Journal of Law and Policy


Carley Cooke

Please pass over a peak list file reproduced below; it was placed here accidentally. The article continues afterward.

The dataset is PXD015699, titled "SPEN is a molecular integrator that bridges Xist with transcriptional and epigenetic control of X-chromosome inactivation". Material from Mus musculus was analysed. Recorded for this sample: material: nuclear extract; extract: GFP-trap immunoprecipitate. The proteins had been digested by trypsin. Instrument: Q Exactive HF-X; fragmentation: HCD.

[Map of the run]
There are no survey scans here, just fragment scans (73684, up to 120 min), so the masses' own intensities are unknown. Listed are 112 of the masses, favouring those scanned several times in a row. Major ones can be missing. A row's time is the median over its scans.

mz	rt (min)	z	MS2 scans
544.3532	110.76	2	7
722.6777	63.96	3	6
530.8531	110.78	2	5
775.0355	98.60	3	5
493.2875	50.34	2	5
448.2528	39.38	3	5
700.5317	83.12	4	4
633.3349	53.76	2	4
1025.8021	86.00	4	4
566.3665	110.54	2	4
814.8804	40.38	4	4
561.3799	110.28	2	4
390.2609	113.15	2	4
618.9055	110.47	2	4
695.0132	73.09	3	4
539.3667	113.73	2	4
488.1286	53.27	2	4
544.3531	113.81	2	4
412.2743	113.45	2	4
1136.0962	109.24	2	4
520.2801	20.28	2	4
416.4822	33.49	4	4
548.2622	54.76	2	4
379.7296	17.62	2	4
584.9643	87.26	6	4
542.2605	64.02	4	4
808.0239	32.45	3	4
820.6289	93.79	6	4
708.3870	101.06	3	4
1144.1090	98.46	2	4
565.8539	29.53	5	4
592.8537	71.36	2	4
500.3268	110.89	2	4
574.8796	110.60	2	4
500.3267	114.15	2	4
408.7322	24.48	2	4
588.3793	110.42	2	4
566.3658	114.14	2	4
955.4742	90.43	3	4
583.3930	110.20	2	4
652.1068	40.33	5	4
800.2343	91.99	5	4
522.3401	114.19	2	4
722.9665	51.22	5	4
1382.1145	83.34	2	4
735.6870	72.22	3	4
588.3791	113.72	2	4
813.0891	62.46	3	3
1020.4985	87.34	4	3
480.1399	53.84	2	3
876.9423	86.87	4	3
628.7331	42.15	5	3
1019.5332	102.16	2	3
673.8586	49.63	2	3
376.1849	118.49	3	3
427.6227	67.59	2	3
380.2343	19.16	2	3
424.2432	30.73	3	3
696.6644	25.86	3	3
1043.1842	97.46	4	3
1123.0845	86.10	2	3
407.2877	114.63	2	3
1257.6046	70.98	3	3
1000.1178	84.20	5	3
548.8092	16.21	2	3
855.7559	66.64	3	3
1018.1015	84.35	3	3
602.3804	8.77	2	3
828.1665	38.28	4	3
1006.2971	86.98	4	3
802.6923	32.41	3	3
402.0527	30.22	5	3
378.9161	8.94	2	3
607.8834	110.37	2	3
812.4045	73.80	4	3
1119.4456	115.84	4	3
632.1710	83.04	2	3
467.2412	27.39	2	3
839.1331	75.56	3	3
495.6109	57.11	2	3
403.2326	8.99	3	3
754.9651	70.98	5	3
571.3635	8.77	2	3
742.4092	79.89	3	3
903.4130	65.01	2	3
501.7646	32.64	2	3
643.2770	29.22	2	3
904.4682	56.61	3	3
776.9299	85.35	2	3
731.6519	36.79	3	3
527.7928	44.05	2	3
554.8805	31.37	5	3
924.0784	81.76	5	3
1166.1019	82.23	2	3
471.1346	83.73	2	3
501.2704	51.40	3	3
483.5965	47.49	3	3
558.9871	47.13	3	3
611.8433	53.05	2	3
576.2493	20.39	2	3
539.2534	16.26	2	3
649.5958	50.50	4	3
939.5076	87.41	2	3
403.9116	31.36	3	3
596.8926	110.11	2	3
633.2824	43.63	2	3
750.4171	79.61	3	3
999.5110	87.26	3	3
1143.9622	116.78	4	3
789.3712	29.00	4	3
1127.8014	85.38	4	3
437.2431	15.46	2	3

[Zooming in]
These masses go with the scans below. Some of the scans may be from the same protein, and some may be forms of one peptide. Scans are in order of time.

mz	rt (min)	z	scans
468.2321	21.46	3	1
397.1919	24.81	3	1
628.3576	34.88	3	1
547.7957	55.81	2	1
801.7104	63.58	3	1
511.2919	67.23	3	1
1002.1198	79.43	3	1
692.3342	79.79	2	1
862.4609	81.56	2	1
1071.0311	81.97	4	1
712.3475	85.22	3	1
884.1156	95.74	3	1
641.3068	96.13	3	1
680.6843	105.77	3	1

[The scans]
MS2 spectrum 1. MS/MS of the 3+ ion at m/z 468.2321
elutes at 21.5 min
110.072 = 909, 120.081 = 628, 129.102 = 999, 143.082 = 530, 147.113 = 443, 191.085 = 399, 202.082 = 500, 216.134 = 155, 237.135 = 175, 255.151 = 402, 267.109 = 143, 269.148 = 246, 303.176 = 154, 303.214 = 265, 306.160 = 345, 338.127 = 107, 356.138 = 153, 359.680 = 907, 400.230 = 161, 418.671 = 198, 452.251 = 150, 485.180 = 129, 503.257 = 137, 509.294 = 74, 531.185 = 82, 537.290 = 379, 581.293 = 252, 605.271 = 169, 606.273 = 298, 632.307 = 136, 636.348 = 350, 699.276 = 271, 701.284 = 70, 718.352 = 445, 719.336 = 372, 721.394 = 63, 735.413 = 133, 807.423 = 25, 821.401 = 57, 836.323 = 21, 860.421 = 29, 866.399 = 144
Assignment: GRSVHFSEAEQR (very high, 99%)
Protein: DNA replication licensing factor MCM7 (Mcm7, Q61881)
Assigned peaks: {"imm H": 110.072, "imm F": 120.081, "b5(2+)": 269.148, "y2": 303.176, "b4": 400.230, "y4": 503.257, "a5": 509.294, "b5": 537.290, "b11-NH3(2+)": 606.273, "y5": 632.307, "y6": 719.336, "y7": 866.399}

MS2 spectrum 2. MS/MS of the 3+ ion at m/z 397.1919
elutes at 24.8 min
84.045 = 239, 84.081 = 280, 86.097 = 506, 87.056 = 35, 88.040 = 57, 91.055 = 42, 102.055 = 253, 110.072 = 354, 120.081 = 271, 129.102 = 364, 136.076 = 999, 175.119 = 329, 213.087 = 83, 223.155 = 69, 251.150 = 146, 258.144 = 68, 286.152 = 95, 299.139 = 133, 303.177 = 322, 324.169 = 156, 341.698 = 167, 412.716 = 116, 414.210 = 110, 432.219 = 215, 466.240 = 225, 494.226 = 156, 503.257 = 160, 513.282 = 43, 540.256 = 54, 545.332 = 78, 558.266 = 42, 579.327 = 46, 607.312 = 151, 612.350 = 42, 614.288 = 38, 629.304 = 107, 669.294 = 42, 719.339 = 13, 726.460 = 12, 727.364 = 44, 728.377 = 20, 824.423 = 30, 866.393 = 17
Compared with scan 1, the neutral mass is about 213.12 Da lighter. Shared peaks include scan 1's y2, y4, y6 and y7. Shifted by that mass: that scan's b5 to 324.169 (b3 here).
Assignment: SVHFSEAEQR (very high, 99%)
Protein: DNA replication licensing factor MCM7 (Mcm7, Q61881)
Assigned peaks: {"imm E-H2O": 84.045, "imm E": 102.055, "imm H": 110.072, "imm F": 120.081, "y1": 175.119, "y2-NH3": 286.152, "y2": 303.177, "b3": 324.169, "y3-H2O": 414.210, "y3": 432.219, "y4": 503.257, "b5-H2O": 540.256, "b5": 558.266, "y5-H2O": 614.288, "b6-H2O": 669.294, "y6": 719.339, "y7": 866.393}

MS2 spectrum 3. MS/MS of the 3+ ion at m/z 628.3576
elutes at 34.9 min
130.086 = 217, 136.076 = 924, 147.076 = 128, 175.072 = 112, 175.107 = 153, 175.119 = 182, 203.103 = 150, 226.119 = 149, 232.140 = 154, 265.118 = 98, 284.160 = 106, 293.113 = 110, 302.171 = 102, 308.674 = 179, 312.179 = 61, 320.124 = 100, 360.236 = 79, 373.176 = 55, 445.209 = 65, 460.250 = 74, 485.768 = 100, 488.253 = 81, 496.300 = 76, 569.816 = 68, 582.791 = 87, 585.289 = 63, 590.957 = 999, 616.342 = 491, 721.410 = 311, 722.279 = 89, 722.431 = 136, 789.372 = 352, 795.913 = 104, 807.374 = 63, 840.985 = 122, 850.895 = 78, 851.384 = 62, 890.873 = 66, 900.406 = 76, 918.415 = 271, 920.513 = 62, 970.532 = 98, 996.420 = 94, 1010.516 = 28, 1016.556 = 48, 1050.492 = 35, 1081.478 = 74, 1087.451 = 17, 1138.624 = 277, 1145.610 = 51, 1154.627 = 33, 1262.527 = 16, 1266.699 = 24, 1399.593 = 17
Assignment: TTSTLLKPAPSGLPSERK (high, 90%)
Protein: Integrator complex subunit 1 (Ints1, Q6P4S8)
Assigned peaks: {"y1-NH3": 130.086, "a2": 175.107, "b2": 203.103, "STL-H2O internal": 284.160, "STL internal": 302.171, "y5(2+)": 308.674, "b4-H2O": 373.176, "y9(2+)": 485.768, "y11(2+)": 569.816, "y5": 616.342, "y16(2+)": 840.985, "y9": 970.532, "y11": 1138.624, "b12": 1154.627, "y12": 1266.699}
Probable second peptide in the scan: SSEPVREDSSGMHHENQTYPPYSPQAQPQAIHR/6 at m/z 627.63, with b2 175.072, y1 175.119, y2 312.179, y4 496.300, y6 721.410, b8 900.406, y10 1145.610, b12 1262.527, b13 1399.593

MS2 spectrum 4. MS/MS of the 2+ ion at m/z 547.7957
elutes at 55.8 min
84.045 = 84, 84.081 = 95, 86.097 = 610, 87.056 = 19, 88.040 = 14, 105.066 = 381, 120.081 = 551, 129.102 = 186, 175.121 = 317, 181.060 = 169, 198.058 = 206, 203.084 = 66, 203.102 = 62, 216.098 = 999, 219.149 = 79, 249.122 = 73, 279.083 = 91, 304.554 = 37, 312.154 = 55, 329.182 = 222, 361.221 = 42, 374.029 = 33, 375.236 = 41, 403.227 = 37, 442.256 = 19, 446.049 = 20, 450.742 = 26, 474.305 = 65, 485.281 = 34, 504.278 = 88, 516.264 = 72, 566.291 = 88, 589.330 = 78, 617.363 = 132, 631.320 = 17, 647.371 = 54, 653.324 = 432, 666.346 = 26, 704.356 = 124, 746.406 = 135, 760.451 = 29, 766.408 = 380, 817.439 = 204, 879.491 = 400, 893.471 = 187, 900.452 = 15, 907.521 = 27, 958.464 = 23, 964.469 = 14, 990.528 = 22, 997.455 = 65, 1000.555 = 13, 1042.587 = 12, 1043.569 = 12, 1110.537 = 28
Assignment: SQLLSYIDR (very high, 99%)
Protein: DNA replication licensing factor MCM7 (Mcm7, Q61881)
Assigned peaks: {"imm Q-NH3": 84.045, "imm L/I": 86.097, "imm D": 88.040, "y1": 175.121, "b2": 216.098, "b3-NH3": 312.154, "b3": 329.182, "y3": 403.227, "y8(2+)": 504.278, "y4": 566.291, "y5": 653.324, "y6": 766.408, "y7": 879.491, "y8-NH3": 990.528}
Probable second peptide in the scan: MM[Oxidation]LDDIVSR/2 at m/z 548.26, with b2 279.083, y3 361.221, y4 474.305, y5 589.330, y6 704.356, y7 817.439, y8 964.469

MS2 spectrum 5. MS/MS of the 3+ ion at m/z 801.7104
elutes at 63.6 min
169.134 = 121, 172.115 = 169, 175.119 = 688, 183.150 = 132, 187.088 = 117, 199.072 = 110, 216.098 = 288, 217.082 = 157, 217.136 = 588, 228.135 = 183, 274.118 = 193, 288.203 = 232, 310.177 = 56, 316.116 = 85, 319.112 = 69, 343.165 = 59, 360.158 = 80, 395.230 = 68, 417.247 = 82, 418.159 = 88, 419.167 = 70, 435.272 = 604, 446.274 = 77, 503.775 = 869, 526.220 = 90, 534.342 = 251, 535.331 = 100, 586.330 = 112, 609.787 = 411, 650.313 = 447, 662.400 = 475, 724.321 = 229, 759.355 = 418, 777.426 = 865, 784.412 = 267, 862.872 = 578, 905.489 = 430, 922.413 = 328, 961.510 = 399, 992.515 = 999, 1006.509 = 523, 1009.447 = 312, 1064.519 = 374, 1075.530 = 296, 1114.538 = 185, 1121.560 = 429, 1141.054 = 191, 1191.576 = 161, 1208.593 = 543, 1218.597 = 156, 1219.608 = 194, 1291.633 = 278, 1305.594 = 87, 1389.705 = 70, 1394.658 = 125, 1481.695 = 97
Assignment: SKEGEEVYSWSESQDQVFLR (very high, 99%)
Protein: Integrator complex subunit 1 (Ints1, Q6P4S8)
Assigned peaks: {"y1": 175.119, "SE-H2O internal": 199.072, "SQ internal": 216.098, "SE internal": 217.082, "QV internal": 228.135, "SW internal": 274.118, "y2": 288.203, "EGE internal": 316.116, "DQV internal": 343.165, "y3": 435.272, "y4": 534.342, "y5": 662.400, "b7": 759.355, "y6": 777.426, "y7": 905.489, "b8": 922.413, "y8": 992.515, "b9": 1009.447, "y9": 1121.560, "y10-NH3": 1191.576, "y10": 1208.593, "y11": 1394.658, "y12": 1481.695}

In recent years, New York has re-focused on the widely debated topic of how to best manage and regulate prostitution in the United States. As a state-level issue, the debate presents an invaluable opportunity to re-examine how New York as a society views sex work. The answer in New York focuses on the idea that sex work is real work, where workers should be able to carry out their profession without stigma or fear of arrest. As it stands, the proposed reform largely focuses on decriminalizing both the purchase and sale of sex. This approach contrasts with the legal structure in Sweden, which criminalizes only the purchase or the patronizing of prostitution. The New York proposal still criminalizes patronizing prostitution from a minor but offers a mistake-of-age defense thereto. New York should close this loophole with an eye toward the Swedish model and refocus on strictly enforcing the statute against patrons. Such a solution represents a compromise between legitimizing sex work as a legal avenue toward a livelihood, while simultaneously targeting those who most threaten the safety of sex workers outside of law enforcement: male patrons soliciting sex from vulnerable minors.